Posts Tagged ‘soccer’

Bafana to Bokke… back to Soccer City!

August 23, 2010

A friend asked me earlier which was a better experience? Being at Soccer City for the opening game of the world cup between Bafana Bafana and Mexico, or going back to Soccer City for the first rugby match ever to be played at the stadium between the traditional rivals, the Springboks and the New Zealand All Blacks?

A tough question to answer…

Firstly, I just can’t get used to calling it FNB stadium again. How could I? The old FNB stadium has gone through a complete metamorphosis. From the stark, somewhat foreboding, concrete caterpillar of the 80’s & 90s’s to the architectural marvel of the new millenium that has emerged from the cocoon to become the colourful calabash of Soccer City. For many millions around the world the first visual image they ever had of South Africa was when they first tuned in their TV’s to watch the opening game of World Cup 2010. I can only imagine what the Serbians, the Japanese, the Chileans must have thought of South Africa the moment our most modern coliseum filled their TV screens with the faces of thousands of yellow and green South Africans. Third world?? I think not! “Welcome to Soccer City!” is what the world will remember!

After many years of anxious waiting, and fretting like many others over our ability to pull it off, finally taking my seat at the World Cup opening game between Bafana and Mexico was a once in a lifetime experience. I vividly remember kitting up in my green supporters outfit, Makarapa & Vuvuzela et al, and heading out to the game on that typical sunny winter’s morning. I didn’t know what to expect. Did anyone? I remember the goosebumps I had the moment the UFO-like stadium first came into view as we came round the last bend of Nasrec Road. It was like those Umhlanga holidays I had as a young kid, driving for what seemed like eternity from the Joburg Highveld down to the Durban coast, and the rush of excitement I felt when my dad finally called out “kids, who can see the ocean?” and we would all screech out in delight as the vastness of the Indian Ocean rose up over the horizon.  The moment I stepped out the car and took in the massive expanse of the stadium that was about to swallow me up I think I started bouncing up and down like a little kid again. The events of that afternoon will live in South African folklore for time itself. Just being there, blowing my Vuvuzela as the teams walked out onto the field, to stand up and patriotically belt out our national anthem ‘Nkosi Sikelele’, and rejoicing Bafana’s  cracking first goal – the goal heard around the world – I have never felt prouder of being able to call myself South African. It was my moment, it was your moment, and it was bladdy well everyone’s moment! From Madiba to Zuma, from Francois Pienaar to Simphiwe Tshabalala, from the Boere in the platteland to the township kids playing in the streets of Soweto, from Pofadder to Mpumulanga, this was a moment when we could all call ourselves ‘Proudly South African’!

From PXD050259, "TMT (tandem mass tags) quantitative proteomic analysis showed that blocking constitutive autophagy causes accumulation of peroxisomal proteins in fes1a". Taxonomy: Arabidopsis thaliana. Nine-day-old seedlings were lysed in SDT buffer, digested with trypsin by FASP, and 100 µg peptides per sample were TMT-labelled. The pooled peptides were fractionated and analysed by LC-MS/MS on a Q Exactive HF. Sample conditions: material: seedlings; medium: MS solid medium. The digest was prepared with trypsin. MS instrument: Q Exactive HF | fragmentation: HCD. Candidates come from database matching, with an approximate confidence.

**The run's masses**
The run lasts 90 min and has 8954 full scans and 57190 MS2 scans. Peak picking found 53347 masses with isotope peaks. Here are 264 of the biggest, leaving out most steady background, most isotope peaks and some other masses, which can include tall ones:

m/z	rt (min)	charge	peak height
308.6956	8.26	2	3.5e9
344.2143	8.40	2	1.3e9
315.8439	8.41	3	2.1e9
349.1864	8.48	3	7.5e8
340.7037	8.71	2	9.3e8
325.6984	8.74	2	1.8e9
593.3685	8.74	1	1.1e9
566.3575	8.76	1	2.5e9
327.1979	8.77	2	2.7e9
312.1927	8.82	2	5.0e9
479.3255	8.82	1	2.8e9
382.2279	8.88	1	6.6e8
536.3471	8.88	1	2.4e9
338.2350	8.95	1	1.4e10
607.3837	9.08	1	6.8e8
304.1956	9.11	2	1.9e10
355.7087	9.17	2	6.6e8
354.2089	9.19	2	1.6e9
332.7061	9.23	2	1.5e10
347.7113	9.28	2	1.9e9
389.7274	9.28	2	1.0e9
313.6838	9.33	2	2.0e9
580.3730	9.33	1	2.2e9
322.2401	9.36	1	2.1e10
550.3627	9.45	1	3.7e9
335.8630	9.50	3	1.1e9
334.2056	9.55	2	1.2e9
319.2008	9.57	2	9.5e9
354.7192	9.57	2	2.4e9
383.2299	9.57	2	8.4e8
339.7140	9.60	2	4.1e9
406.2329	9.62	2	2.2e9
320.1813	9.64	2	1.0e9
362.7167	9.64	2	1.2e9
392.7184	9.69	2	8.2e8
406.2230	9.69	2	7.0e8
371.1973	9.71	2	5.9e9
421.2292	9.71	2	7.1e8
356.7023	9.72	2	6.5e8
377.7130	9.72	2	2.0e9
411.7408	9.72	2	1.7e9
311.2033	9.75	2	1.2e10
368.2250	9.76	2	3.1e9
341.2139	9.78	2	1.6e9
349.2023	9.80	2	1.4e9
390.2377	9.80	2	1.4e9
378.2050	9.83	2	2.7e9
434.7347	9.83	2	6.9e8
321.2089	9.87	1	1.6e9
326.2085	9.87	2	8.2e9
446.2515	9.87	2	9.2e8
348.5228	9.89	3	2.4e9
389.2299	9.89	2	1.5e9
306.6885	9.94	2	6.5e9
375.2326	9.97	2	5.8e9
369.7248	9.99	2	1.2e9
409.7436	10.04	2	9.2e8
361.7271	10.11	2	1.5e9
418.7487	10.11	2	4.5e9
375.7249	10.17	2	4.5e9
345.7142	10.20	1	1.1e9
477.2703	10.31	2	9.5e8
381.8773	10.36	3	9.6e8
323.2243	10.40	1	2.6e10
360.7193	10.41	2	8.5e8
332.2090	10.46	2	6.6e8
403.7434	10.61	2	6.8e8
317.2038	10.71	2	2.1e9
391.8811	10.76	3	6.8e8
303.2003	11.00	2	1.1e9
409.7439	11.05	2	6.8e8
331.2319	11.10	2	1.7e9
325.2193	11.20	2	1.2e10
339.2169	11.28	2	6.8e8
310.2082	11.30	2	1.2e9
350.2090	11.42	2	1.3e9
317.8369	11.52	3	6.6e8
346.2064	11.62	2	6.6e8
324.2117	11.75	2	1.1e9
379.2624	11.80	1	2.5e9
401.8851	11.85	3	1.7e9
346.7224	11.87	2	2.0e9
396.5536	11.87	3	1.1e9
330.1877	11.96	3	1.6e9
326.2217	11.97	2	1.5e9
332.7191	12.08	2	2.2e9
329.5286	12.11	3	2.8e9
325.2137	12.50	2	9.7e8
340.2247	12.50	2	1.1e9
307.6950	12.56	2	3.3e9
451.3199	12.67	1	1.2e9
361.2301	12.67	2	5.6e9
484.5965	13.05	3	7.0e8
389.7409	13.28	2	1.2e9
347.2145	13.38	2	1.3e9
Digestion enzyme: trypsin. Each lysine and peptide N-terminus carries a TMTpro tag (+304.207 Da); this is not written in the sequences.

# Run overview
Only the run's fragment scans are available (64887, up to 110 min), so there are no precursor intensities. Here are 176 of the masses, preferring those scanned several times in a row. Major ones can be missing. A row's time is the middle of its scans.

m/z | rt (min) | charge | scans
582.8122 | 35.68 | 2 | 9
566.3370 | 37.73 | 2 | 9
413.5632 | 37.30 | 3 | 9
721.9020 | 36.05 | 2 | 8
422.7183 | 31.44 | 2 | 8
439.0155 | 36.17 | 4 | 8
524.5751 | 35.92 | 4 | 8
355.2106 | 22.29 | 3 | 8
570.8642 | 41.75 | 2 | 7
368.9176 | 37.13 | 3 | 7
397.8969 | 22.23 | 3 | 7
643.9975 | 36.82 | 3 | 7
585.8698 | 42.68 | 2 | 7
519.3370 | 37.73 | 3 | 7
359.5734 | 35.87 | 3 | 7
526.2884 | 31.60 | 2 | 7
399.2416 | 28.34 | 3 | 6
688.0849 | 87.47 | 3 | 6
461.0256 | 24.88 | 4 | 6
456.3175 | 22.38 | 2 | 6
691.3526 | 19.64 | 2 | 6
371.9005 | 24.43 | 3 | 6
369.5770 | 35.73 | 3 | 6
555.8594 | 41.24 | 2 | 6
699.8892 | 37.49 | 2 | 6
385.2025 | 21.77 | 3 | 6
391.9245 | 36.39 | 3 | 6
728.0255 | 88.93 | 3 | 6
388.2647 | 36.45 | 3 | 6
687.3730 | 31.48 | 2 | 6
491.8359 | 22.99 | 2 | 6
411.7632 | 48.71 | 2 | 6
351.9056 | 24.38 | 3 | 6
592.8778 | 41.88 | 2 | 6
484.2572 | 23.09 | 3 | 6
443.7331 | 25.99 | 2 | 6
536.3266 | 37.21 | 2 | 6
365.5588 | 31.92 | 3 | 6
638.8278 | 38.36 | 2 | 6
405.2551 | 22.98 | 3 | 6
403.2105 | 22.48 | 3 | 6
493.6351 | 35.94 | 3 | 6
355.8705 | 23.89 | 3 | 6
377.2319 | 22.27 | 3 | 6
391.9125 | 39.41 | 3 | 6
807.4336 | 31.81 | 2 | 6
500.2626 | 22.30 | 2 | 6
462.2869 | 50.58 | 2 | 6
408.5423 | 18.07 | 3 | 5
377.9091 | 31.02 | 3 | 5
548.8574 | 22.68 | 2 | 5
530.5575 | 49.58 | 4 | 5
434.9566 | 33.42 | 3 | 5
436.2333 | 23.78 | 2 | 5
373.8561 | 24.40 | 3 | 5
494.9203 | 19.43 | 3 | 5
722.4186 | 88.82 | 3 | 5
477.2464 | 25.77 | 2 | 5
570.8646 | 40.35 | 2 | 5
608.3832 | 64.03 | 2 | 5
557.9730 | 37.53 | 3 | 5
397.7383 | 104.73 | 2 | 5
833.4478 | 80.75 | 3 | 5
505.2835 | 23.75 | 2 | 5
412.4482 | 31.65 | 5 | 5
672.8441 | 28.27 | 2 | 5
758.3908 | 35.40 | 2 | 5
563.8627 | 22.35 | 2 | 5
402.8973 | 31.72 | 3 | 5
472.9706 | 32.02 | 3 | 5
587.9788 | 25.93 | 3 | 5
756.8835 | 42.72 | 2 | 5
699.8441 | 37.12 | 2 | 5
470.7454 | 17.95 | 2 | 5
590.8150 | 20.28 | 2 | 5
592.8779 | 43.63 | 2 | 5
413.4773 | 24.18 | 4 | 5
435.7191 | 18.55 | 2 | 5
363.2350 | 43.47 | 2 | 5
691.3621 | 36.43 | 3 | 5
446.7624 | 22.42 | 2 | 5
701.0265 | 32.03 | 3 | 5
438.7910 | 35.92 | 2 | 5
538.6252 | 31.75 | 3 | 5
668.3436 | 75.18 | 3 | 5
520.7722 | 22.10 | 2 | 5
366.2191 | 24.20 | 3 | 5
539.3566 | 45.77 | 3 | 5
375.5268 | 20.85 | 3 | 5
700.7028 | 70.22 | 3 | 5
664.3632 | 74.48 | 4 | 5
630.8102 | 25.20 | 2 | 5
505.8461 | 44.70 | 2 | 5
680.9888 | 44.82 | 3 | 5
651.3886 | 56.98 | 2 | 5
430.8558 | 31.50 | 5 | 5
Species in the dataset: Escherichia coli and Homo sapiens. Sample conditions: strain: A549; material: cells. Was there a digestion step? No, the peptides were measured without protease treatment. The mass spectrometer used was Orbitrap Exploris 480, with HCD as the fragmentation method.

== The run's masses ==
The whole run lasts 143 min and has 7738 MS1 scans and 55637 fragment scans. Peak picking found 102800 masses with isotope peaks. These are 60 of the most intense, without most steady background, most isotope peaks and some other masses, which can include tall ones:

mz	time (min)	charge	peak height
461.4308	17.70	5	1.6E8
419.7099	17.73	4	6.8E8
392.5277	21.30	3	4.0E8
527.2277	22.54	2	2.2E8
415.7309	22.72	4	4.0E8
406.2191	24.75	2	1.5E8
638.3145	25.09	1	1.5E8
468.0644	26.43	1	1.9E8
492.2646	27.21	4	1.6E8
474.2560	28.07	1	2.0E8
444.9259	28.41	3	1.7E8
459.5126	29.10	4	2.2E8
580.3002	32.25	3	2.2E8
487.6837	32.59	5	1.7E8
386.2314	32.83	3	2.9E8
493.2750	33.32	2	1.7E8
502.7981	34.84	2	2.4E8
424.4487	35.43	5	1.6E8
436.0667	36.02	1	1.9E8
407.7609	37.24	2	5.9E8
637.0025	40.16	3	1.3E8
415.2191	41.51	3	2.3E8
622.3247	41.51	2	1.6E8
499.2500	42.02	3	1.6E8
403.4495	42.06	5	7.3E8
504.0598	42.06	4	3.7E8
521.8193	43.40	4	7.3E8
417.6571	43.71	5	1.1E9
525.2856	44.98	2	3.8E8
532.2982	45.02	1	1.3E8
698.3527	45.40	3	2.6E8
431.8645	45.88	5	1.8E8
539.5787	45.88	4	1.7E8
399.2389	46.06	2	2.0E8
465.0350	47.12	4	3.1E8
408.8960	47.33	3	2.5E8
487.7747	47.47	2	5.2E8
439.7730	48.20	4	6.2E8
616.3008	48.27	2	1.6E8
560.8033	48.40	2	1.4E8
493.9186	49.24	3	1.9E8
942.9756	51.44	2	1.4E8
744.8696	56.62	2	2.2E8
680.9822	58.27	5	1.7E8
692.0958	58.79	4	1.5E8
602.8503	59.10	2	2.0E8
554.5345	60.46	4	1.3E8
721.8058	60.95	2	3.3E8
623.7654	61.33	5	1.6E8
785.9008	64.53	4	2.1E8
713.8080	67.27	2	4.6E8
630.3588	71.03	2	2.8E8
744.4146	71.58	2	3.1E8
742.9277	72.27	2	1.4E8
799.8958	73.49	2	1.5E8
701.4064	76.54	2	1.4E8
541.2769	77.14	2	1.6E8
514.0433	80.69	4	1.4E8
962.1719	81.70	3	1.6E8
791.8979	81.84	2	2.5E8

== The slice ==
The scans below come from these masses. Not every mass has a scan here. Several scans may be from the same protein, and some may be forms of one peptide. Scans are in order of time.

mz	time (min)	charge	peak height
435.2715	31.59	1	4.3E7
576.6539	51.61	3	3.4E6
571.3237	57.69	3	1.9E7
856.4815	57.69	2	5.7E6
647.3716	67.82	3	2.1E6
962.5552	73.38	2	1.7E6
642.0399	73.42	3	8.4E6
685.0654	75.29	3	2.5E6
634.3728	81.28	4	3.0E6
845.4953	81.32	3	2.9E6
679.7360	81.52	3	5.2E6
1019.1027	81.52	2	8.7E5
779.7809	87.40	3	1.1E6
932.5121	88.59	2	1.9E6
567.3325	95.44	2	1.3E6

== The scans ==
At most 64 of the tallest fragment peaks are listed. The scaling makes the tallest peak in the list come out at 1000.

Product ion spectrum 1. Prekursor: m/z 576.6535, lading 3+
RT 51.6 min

Now being back at the stadium this past Saturday to witness the two goliaths of world rugby, the old foes, do battle for the first time in the cauldron of the Calabash was also an outrageous experience. At the soccer I was a proud South African, yet, like many others in the stadium, the South African soccer culture was as foreign to me as the crazy Mexicans seated next to me. However, rugby is different. I am a Springbok rugby man by birth right. And like all fanatical fans I believe I could pick a better team than the coach (bring back Frans Steyn!) So being at this specific rugby match on Saturday was a call to arms, a battle cry – I just had to be there. I had to be there to witness the first time South Africa played rugby in one of the world’s most magnificent stadiums, I had to be there to be one of those 94,000 plus fans who made up the biggest crowd ever at a South African rugby game, I had to be there to drink cheap ice-cold Castle Lager beers (goodbye overpriced Budweisers!), I had to be there to pay respect to our Kaptein, John Smit, as he ran onto the field to a hero’s welcome for his 100th test, I had to be there to shout out “BOK-KE! BOK-KE!” in the most electrifying response ever witnessed to the All Blacks famous Haka chant


, I had to be there to sing the Zulu/Xhosa parts of our national anthem which is becoming just as loud as the Afrikaans/English parts, I had to be there to boo the ref for his perceived bias against the Boks and apparent favour for the opposition captain Richie McCaw, and I most certainly had to be there to jubilantly celebrate as the might of the South African forwards bulldozed over to score the first ever try in what will surely be the first of many Springbok games at our new ‘national stadium’. And I don’t think anyone missed the Vuvuzelas (they were banned).

Sadly the Springboks lost! And like all Bok fans I despaired about why and how we lost the game. Without getting technical my main gripe is how could a team, which is mostly comprised of players from the two teams (Bulls & Stormers) who dominated all and sundry in this year’s Super 14, perform so badly in the Tri-nations? My buddy summed it up best “We simply got outcoached!!” Enough said.